The gig economy has radically shifted the way we all do business. Consumers have adopted these technologies rather quickly, running direct-to-consumer Etsy shops, using rideshare services to get around, and renting Airbnbs as a cheap way to explore the world. These changes are occurring rapidly; meanwhile, governments are, by their very nature, slow to modify their behaviour. The legislative process is an arduous one, though important; when a new technology appears, the government has to evaluate the pros and cons of legislating or taxing that technology.
This brings us to the Winnipeg accommodation tax. The tax has the goal of raising revenue for the city’s tourism industry – it’s a 5% tax, and the money accrued from the tax supports Destination Winnipeg, the Winnipeg Convention Centre, and other tourism related organizations and events within the city. There are numerous different exceptions to the tax; for example, the tax isn’t levied against accommodations that are used by the same person for a continuous period of 30 days or more. This is likely because such accommodations would be considered rent, and thus should not be subject to the tax. Numerous other exemptions exist; the one of interest to us is the one that refers to “small bed-and-breakfasts and similar accommodations with 3 rooms or less for rent”.
This exemption was, more likely than not, put into place to support part-time business owners who rent out their homes in order to supplement their income, or lower their overall mortgage costs – folks like retirees. The law was put into place before Airbnb came into play; in fact, Airbnb was only founded a couple of months after the law came in force. Now, hoteliers and others involved in the accommodation industry are complaining to the City that their taxation scheme is unfair – they worry that individuals who are running Airbnbs at multiple locations as a full-time business aren’t being fairly taxed.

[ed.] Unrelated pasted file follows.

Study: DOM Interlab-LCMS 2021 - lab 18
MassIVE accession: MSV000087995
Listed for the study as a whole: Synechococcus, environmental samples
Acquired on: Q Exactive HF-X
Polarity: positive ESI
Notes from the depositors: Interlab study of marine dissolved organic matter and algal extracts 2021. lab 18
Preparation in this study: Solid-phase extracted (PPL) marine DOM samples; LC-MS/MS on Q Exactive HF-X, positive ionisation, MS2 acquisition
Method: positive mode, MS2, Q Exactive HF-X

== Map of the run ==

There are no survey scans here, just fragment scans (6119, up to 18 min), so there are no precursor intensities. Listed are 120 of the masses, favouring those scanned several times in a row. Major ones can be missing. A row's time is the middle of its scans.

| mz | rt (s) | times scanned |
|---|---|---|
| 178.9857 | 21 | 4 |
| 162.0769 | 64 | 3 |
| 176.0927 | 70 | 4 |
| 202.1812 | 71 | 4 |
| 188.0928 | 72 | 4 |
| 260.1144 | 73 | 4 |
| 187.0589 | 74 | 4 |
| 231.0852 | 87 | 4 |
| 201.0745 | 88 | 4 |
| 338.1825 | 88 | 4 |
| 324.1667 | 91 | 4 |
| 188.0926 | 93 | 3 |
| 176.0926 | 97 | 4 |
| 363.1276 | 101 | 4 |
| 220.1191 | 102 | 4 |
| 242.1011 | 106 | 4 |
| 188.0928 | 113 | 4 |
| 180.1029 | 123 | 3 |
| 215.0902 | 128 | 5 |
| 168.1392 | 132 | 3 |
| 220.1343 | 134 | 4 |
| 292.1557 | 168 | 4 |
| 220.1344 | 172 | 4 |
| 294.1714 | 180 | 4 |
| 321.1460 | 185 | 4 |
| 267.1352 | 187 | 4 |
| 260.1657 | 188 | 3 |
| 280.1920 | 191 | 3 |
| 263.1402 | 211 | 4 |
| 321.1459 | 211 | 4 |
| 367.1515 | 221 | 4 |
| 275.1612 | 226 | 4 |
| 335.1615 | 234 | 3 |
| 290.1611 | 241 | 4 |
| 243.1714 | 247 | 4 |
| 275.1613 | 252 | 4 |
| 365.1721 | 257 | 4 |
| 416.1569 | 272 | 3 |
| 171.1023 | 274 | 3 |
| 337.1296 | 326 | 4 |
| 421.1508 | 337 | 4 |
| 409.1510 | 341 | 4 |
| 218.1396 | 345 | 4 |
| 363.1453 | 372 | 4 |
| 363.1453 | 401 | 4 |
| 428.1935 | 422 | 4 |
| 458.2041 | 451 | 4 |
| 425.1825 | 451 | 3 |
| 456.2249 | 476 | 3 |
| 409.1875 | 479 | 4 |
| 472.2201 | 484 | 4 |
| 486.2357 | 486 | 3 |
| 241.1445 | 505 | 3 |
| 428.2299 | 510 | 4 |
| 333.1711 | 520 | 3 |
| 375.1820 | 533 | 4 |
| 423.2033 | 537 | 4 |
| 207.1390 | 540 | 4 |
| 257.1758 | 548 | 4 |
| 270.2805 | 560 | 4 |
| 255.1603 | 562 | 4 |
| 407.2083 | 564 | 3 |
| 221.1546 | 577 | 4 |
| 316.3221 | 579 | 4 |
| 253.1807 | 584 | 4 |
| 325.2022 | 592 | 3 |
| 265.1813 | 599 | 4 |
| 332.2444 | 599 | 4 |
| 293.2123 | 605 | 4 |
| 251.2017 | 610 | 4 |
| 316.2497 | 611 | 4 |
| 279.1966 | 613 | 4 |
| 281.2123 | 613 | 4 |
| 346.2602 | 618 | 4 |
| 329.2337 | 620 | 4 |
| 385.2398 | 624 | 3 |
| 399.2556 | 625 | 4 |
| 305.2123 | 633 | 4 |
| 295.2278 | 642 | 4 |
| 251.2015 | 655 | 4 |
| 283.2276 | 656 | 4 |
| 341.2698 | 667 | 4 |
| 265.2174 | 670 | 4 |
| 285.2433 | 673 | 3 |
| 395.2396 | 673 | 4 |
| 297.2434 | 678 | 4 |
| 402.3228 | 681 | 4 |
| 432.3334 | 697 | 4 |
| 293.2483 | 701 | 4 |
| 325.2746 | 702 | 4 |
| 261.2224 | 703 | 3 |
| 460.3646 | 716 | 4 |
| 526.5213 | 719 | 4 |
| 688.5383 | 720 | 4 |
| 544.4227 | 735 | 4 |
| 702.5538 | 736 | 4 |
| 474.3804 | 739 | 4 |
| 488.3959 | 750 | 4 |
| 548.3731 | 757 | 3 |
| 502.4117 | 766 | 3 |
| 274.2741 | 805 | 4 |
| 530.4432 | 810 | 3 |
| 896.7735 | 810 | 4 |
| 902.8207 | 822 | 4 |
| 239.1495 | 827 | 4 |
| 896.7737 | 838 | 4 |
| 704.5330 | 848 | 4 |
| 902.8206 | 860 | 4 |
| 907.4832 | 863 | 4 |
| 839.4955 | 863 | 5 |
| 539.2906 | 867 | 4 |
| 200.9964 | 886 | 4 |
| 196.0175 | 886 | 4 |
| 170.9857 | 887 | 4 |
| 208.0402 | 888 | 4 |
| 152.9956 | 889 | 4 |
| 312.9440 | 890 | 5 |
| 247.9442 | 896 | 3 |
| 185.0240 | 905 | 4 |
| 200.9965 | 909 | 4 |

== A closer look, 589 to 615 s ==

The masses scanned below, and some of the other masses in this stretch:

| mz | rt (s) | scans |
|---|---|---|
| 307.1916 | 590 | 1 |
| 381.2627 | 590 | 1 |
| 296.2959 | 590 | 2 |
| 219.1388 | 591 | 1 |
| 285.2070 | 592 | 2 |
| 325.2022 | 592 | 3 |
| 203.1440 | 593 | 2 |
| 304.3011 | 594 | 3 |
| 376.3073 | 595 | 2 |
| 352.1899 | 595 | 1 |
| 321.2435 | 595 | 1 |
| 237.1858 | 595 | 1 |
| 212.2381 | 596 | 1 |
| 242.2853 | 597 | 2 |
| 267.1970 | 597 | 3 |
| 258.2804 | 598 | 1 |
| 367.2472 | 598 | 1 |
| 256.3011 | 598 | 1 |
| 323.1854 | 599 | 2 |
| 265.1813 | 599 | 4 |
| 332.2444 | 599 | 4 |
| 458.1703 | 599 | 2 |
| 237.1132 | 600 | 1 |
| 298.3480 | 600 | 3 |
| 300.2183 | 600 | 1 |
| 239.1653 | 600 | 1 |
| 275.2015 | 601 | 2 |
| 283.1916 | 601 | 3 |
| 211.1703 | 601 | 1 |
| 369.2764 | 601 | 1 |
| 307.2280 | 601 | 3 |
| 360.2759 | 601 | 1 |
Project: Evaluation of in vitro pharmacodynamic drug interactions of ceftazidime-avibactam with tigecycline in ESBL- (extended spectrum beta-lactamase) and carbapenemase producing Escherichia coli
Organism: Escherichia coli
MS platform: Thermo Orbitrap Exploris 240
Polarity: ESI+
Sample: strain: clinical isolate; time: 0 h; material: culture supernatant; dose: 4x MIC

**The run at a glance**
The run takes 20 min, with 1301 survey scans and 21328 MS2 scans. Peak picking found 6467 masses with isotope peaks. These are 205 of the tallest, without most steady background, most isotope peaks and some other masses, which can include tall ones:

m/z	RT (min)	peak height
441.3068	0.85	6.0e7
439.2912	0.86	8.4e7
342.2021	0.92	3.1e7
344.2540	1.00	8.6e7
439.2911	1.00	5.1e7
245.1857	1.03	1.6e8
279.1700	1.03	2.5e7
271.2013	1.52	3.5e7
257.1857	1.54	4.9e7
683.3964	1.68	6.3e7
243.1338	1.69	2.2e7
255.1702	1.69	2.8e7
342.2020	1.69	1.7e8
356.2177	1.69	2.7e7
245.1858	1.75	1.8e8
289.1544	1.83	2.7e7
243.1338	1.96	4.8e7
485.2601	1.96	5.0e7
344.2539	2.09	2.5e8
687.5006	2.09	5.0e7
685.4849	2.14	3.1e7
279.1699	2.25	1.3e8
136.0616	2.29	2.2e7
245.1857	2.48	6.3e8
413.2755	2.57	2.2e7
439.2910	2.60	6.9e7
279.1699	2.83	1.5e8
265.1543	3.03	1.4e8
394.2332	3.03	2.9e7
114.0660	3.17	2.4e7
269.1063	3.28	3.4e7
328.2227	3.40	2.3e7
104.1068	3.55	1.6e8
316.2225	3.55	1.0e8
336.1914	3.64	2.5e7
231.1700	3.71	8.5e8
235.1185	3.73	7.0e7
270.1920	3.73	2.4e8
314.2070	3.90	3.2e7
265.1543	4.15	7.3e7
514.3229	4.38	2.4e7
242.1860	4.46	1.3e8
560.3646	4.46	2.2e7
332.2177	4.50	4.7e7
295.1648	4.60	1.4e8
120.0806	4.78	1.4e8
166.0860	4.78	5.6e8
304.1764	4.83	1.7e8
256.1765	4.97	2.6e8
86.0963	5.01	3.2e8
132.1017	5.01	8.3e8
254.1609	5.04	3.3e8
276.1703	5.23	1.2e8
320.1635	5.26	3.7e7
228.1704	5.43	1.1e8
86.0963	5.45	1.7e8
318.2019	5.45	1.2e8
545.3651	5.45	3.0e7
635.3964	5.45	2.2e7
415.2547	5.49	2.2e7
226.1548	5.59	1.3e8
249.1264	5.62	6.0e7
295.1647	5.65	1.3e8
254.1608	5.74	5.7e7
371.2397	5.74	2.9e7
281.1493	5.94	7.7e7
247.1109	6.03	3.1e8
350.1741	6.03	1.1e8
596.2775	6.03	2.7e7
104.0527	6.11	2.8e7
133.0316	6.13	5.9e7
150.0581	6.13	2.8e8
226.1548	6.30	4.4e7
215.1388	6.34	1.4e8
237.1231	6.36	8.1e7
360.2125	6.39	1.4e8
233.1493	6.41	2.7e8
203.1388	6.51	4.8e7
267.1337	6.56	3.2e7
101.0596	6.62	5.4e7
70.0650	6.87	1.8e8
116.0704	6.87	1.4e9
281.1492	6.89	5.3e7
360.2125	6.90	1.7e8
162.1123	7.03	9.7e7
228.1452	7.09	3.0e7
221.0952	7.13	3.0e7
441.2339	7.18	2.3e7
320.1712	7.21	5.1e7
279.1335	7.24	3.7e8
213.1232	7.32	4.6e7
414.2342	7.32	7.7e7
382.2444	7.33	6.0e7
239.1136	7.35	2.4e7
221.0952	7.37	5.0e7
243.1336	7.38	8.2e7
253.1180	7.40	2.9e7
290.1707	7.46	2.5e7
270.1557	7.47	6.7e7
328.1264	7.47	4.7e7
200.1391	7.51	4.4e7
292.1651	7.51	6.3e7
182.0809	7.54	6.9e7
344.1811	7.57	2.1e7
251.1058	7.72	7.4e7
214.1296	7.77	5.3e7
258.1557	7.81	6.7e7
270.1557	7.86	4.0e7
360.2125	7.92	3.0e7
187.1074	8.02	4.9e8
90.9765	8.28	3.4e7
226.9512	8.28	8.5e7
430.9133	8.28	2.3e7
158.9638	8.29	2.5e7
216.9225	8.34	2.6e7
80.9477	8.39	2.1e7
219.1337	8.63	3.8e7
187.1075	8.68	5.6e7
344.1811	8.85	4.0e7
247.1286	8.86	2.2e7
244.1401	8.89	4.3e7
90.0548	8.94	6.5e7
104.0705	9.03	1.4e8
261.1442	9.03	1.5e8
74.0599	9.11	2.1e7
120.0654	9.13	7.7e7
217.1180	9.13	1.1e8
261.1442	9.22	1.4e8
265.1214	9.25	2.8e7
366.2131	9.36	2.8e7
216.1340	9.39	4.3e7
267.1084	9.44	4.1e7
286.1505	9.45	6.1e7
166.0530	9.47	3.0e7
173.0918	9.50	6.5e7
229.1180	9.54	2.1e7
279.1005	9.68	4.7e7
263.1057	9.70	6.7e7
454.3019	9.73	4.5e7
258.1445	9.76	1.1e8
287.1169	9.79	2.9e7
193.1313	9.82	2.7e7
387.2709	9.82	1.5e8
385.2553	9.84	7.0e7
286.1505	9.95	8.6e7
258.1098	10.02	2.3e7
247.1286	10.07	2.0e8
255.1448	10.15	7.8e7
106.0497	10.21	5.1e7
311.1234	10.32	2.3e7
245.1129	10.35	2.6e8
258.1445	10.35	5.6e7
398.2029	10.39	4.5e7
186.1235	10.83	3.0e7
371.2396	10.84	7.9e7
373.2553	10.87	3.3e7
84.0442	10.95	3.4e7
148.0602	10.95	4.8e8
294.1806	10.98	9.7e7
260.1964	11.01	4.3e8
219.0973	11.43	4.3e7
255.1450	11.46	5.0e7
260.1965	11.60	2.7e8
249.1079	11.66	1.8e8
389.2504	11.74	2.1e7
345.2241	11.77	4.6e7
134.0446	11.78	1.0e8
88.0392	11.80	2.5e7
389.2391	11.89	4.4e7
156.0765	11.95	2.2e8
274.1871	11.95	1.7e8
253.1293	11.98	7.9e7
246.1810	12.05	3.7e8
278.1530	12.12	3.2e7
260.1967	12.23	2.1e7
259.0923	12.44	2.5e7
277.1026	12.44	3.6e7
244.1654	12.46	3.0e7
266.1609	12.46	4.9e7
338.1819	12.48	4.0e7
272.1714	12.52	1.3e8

The City has responded to these concerns, and is considering options for levying accommodation taxes on Airbnb rentals and other accommodation sharing services. Exactly how this will happen is unclear; the City is considering targeting “online platform retail services” specifically. We might, then, see a change to the exception for bed-and-breakfasts, excluding online accommodation sharing from the exception; we might, however, see something totally different. To speculate on how tax codes will change is foolhardy – we’ll just have to wait and see.
When the changes do come, though, you can trust Compass Accounting to keep you abreast of the situation if you earn any income from accommodations. AirBnB will likely take the tax from your earnings automatically, and advise you of the change when it occurs; they’ve obliged cities who want to tax accommodations plenty of times before, so they’re well versed in this kind of thing. The tax schemes around the gig economy are constantly changing, so be sure to monitor news about your industry daily if you provide sharing services or other services linked to our brave new digital age!